At one point, Palin’s pipeline team debated Rutherford’s role, but concluded there was no problem.

“We were looking at it in terms of is this an actual conflict or is there the appearance of impropriety of Marty’s participation,” said Pat Galvin, the commissioner of the Revenue Department and another top team member. “It was determined that there was none, and so we moved forward.”

Patricia Bielawski, Rutherford’s former partner at Jade North, spent last summer in Juneau, the state capital, serving as TransCanada’s lead private lobbyist on the pipeline deal. While the Legislature debated — and ultimately approved — the TransCanada deal, Bielawski met with lawmakers and sat in on the public proceedings, several legislators said.

Bielawski told AP earlier this month that Rutherford’s employment at her firm was irrelevant. She said Rutherford never directly lobbied the Legislature for Foothills, and that Rutherford broke no rules based on 2003 state ethics guidelines.

“There’s no statutory or regulatory prohibition that extends to things that many years ago,” Bielawski said. “So there’s no issue.”

But others say it’s a legitimate question.

“I’m not saying someone’s getting paid off for a sweetheart contract, but it’s very hard to ignore that this is your former partner and your former client standing there before you,” said Republican Sen. Lyda Green, a Palin critic who in August was among the handful of lawmakers who voted against awarding TransCanada the license. “Every time it was mentioned to the governor or to the commission, it was like, ‘How could you question such a wonderful person?'”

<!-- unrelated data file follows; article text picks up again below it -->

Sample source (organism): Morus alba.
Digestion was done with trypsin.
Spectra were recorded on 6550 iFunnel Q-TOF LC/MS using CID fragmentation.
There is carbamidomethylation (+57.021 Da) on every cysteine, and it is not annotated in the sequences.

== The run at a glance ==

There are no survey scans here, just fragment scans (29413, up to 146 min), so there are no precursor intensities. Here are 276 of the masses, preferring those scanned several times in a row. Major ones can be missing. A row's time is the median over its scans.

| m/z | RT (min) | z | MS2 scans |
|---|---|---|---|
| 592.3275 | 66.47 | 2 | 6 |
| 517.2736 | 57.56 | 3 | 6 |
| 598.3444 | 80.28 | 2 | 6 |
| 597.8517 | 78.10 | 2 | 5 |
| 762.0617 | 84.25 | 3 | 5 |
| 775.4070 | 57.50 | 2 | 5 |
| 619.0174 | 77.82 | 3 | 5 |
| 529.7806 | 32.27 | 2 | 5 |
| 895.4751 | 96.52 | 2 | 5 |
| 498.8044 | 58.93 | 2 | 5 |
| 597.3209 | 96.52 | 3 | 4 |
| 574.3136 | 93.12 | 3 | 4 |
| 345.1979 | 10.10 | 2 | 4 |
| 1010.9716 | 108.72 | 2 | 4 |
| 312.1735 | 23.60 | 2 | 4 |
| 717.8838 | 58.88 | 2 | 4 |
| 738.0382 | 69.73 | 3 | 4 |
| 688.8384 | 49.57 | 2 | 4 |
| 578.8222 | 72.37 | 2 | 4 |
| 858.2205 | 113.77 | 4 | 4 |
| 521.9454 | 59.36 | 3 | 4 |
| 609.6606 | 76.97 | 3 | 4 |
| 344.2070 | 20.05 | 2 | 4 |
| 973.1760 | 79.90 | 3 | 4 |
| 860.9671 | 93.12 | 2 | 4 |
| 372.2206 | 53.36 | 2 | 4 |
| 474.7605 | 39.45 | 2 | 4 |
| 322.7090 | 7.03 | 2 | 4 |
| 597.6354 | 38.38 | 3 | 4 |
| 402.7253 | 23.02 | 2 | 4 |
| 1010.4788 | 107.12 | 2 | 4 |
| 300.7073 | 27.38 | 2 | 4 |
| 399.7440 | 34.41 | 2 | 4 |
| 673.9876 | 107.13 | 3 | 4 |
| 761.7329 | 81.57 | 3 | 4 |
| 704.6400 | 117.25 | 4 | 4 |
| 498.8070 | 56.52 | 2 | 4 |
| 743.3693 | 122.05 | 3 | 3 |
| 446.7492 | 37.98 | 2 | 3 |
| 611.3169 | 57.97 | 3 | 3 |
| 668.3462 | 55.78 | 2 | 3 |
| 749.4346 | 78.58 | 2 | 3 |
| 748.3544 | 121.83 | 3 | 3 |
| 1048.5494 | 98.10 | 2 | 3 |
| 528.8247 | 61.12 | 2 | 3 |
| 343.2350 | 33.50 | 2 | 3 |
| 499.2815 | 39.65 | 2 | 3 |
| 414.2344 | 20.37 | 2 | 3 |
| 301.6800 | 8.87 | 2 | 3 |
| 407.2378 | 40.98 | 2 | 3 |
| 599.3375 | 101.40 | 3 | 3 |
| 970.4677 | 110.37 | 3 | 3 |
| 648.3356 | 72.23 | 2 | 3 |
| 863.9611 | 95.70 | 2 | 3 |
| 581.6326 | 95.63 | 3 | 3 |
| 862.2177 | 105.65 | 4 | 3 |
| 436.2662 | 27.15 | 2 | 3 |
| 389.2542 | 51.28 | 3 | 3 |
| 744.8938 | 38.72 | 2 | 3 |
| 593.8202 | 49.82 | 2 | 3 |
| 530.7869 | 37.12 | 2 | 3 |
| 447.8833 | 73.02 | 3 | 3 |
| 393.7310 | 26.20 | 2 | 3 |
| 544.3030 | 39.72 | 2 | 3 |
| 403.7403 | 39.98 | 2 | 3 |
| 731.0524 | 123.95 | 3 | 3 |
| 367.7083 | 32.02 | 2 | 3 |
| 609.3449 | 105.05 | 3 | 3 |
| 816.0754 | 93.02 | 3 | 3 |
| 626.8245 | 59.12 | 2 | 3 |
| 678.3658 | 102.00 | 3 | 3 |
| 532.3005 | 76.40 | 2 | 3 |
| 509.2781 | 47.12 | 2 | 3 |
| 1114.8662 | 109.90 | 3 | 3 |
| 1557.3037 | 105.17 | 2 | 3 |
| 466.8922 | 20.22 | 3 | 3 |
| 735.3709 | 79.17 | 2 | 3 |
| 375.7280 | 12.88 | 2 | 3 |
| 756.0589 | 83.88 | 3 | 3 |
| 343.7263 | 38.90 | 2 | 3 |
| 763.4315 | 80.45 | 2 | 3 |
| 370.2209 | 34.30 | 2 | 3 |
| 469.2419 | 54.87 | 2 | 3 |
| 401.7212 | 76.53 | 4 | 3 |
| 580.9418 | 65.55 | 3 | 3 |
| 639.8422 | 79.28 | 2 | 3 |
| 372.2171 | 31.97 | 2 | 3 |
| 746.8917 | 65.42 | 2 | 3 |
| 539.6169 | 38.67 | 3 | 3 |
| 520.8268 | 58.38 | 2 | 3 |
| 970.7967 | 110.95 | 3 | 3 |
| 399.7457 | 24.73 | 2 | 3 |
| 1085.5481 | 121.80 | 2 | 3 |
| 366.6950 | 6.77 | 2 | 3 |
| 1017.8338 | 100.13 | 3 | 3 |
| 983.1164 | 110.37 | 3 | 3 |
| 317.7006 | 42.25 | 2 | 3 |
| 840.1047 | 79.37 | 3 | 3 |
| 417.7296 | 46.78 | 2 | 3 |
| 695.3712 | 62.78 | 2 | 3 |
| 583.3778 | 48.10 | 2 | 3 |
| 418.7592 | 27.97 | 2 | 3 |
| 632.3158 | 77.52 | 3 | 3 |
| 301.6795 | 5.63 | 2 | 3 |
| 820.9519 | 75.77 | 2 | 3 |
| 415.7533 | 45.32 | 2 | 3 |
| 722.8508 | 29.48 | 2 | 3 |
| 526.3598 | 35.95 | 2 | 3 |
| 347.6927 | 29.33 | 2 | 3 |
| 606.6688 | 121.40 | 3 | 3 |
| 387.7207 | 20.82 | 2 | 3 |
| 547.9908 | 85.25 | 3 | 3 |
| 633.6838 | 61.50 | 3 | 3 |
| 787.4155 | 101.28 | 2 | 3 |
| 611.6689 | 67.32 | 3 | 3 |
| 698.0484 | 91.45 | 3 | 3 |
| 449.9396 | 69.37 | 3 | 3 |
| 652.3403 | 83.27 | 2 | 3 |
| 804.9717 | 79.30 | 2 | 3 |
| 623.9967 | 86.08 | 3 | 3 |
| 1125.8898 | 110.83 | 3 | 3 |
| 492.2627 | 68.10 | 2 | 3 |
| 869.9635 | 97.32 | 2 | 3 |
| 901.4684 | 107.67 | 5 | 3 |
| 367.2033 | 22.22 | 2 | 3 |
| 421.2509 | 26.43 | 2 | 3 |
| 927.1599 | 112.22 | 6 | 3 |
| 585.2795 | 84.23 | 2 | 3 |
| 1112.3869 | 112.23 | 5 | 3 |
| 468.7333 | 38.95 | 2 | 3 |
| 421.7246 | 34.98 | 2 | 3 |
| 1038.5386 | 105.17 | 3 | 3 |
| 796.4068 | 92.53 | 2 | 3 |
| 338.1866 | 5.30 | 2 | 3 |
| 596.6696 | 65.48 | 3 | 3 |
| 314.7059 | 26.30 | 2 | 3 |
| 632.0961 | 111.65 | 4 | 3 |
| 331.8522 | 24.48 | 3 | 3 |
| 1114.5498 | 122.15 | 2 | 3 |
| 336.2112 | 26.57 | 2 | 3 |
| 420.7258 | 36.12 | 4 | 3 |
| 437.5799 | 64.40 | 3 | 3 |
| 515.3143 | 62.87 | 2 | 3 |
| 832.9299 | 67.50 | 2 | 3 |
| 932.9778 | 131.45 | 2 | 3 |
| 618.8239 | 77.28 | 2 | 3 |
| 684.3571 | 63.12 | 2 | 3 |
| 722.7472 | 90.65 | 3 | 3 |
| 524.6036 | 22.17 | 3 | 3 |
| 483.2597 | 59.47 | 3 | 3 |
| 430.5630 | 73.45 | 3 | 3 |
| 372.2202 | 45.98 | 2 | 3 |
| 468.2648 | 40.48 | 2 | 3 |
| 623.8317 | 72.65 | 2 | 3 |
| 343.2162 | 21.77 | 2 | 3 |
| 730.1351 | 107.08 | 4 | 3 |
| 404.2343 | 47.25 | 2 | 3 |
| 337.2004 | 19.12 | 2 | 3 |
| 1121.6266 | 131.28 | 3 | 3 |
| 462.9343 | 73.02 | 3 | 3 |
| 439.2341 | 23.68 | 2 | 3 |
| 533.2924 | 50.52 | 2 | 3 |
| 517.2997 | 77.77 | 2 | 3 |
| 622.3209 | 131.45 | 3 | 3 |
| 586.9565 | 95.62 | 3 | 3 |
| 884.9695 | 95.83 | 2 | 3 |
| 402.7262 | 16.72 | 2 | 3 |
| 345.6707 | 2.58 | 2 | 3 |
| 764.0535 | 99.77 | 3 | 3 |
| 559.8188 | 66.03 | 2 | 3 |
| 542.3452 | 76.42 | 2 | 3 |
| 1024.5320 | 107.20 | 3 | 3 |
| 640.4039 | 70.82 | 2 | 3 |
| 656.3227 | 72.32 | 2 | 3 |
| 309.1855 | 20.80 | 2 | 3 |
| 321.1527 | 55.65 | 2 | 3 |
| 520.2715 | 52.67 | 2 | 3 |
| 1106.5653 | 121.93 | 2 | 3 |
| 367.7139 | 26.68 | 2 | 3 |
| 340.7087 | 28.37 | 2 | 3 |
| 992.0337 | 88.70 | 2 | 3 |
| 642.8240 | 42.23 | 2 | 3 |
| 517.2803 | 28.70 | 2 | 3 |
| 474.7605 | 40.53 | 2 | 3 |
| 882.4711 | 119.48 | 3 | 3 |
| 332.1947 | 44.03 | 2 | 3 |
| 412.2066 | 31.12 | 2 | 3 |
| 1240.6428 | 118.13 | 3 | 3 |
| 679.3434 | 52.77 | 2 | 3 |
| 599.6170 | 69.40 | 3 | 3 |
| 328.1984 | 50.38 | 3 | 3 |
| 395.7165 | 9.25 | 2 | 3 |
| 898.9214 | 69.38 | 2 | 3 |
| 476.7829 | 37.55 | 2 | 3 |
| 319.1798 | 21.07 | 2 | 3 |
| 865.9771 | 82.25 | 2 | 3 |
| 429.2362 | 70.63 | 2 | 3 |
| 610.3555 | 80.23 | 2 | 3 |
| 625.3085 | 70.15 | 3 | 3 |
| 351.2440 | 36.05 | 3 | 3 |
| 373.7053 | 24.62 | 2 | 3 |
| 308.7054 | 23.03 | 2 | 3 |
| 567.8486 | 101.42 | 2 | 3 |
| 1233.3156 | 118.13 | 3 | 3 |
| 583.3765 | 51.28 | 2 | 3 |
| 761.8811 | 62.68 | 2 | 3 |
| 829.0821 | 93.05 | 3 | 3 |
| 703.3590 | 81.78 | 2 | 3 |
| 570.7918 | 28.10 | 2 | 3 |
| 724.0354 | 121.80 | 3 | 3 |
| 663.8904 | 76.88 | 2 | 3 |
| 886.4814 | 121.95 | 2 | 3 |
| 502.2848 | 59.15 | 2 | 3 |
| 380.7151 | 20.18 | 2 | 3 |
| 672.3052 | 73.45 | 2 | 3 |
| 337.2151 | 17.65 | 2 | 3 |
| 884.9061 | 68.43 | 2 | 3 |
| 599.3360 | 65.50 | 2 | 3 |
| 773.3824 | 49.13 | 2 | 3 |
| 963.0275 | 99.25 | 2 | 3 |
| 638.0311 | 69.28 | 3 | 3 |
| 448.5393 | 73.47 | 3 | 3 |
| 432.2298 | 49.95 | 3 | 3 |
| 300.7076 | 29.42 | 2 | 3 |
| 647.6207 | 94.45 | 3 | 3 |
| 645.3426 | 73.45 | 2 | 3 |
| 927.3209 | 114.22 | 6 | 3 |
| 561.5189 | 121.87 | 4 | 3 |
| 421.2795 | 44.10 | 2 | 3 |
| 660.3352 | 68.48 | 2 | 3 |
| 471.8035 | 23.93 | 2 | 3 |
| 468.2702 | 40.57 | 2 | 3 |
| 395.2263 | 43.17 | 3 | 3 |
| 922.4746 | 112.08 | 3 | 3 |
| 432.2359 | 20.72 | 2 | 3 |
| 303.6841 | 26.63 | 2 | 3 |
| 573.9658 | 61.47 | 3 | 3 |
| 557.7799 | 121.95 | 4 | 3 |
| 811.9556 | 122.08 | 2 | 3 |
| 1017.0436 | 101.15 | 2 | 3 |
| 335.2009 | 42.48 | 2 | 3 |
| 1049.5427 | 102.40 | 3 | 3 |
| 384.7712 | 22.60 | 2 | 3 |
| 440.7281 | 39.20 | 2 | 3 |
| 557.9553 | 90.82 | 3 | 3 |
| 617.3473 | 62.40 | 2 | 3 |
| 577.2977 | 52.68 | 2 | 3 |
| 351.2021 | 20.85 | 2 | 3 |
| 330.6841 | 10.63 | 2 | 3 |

Tony Palmer, the TransCanada vice president who leads the company’s Alaska gas pipeline effort, rejects the suggestion that his company benefited.

“We have gained clearly no advantage from anything that Ms. Rutherford did for Foothills some five years ago on a very much unrelated topic,” he said.

Rutherford did not respond to interview requests made directly to her and through the governor’s office. But Griffin, the spokesman for the McCain-Palin campaign, said Rutherford “had no decision-making role or authority,” and contended that such matters were handled by others on the Palin pipeline team.